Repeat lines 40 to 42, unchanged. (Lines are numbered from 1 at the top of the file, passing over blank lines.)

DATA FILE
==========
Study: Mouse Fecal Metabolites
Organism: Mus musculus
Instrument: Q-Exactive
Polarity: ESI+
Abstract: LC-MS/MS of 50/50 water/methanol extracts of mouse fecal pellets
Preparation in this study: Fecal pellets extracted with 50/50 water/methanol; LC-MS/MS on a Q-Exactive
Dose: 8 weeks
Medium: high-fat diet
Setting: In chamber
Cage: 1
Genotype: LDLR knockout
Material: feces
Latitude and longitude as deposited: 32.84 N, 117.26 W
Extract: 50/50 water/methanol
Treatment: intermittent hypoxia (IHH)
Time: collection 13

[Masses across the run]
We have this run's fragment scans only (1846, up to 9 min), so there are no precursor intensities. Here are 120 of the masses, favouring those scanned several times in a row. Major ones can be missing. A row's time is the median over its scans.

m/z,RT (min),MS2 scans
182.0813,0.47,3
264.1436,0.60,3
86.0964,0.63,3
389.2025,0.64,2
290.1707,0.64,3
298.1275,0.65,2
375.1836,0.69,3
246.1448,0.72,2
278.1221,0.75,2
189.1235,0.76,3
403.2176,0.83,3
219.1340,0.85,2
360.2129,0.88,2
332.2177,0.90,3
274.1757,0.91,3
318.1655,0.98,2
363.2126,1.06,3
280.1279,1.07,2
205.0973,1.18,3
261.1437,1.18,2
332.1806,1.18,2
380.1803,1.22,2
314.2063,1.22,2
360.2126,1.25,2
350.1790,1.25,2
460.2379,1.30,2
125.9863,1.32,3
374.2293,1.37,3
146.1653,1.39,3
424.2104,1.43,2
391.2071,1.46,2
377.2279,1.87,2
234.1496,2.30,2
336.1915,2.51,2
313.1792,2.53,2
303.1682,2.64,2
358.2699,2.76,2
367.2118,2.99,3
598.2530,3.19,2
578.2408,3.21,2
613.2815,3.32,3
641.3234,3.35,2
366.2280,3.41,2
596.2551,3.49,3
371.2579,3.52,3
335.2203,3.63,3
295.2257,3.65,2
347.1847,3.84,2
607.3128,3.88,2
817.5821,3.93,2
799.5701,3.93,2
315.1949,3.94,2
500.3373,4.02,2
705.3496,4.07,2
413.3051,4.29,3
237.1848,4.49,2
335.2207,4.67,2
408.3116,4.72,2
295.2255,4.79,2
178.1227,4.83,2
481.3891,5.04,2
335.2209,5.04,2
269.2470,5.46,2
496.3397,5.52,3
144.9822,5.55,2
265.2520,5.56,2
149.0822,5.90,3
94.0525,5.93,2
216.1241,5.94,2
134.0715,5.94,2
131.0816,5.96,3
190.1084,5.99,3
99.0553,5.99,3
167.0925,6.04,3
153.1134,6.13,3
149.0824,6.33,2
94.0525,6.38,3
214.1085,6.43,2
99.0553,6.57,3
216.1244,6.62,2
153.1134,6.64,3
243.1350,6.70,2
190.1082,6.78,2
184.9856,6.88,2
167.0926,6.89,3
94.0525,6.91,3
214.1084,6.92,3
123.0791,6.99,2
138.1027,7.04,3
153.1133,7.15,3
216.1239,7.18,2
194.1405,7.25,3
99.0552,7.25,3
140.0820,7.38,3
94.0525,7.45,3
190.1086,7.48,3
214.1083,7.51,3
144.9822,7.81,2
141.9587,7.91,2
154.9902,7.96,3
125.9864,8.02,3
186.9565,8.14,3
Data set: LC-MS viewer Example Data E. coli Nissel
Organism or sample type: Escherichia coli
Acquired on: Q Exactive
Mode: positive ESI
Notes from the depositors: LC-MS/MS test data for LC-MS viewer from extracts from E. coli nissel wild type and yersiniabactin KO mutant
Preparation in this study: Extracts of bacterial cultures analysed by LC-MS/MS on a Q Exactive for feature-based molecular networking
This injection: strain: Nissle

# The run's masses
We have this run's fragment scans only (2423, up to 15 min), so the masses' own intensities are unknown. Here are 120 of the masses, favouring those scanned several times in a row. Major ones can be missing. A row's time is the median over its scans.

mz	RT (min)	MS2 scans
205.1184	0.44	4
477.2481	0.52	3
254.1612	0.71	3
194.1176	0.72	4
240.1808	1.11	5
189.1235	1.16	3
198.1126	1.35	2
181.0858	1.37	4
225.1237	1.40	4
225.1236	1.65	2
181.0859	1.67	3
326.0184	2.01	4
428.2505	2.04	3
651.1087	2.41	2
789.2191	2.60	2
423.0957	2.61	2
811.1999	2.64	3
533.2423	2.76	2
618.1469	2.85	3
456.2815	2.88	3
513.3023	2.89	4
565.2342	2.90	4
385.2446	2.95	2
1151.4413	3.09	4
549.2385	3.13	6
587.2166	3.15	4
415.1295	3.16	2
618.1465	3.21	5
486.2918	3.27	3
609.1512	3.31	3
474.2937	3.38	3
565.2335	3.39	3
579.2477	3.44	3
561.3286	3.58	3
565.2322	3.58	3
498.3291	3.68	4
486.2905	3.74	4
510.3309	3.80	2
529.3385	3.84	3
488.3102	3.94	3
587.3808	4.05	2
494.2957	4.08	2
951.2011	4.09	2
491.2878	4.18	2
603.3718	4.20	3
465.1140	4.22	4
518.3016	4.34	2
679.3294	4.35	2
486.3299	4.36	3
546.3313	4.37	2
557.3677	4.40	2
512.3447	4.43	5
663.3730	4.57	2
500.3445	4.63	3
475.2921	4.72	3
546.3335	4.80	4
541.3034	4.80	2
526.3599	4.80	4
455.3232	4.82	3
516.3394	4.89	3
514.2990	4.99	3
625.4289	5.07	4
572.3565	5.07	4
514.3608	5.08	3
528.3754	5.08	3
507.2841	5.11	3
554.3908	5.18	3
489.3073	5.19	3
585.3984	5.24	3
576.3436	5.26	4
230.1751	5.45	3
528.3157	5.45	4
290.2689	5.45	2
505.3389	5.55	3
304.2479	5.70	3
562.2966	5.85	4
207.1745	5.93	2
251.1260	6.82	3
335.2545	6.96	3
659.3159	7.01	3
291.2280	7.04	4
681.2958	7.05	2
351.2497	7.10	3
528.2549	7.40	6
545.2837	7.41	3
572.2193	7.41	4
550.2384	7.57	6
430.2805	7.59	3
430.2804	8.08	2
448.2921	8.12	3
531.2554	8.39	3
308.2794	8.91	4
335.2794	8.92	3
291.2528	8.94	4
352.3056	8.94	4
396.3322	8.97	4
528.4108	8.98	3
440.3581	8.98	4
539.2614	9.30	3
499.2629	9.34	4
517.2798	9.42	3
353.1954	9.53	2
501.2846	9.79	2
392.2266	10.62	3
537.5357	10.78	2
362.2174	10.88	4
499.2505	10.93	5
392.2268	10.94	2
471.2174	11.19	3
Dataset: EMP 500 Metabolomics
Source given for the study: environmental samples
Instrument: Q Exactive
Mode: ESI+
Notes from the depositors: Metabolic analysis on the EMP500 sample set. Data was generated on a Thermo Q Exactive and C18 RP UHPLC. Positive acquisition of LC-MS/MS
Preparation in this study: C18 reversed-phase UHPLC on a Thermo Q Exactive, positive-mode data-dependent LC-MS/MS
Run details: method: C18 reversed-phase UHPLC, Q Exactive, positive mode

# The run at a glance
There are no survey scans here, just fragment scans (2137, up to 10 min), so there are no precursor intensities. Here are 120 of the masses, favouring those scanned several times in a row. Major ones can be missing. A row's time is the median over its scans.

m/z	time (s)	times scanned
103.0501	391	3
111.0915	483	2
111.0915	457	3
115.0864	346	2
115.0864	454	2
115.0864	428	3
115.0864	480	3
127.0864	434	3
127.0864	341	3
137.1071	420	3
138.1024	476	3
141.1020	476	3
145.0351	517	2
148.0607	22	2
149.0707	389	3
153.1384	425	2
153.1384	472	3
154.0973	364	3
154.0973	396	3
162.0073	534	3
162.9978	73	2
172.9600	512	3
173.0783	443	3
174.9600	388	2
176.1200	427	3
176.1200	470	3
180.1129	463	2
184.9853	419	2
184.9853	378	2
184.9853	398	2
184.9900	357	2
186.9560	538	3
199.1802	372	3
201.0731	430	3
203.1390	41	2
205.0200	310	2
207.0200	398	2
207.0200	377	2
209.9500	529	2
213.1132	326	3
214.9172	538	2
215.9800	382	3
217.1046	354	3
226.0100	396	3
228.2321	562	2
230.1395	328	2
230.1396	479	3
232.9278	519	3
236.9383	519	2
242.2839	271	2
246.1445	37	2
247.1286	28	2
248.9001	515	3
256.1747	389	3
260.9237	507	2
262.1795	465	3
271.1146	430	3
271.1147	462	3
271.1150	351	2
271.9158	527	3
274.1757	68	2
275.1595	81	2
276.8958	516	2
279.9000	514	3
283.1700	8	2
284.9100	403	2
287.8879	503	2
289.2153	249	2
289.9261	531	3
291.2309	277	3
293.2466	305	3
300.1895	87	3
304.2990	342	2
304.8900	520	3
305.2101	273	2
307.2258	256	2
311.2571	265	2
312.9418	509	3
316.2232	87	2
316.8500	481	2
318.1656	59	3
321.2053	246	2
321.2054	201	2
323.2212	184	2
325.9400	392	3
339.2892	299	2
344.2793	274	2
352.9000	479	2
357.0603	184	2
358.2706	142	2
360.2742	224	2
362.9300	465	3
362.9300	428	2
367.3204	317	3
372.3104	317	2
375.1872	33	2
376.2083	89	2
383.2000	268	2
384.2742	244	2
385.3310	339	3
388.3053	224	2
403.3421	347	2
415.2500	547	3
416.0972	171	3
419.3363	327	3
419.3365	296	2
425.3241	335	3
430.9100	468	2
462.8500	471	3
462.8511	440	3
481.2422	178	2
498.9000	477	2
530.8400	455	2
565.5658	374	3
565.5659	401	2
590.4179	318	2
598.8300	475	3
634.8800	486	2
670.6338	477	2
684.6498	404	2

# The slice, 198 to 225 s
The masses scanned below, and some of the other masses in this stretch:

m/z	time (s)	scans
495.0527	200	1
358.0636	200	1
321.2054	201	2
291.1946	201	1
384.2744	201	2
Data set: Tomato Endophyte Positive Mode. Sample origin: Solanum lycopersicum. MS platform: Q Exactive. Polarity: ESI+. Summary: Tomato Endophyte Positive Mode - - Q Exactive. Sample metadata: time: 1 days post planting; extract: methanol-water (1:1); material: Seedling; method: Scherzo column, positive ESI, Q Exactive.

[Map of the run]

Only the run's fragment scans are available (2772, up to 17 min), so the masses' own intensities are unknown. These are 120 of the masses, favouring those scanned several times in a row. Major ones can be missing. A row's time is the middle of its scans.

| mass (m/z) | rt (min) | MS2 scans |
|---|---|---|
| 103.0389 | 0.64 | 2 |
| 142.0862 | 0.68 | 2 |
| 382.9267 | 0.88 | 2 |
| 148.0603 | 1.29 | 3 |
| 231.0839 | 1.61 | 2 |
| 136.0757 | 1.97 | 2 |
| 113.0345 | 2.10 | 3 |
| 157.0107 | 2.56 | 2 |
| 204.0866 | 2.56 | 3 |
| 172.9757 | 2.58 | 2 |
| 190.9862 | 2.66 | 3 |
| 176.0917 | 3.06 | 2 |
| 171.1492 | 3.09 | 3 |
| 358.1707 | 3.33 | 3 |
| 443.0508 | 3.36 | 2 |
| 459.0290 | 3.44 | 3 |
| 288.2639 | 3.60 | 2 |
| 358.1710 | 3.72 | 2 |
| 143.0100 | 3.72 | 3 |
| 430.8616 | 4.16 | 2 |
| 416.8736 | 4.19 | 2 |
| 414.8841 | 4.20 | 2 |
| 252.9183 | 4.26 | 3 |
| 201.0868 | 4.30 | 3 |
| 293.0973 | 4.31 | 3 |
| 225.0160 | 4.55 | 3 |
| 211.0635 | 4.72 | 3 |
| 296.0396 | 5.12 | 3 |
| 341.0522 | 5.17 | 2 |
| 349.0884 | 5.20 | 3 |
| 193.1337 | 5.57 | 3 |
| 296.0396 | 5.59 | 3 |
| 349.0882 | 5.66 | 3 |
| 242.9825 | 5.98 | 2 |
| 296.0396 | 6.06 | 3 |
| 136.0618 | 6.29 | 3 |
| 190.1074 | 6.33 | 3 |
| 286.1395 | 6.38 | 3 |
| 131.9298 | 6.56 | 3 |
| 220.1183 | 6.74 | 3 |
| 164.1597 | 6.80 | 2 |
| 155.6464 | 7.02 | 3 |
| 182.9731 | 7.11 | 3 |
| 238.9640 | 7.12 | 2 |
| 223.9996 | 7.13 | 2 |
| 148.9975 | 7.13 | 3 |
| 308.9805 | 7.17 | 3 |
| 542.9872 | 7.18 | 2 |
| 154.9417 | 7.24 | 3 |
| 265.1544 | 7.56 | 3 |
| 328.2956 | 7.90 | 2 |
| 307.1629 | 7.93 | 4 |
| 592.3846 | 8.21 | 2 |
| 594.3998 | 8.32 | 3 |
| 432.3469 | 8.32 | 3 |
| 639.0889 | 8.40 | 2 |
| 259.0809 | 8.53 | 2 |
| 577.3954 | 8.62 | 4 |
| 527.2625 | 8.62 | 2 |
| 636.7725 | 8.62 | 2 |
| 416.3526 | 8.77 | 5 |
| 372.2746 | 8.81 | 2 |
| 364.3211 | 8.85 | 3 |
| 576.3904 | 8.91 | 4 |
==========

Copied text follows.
332.1806,1.18,2
380.1803,1.22,2
314.2063,1.22,2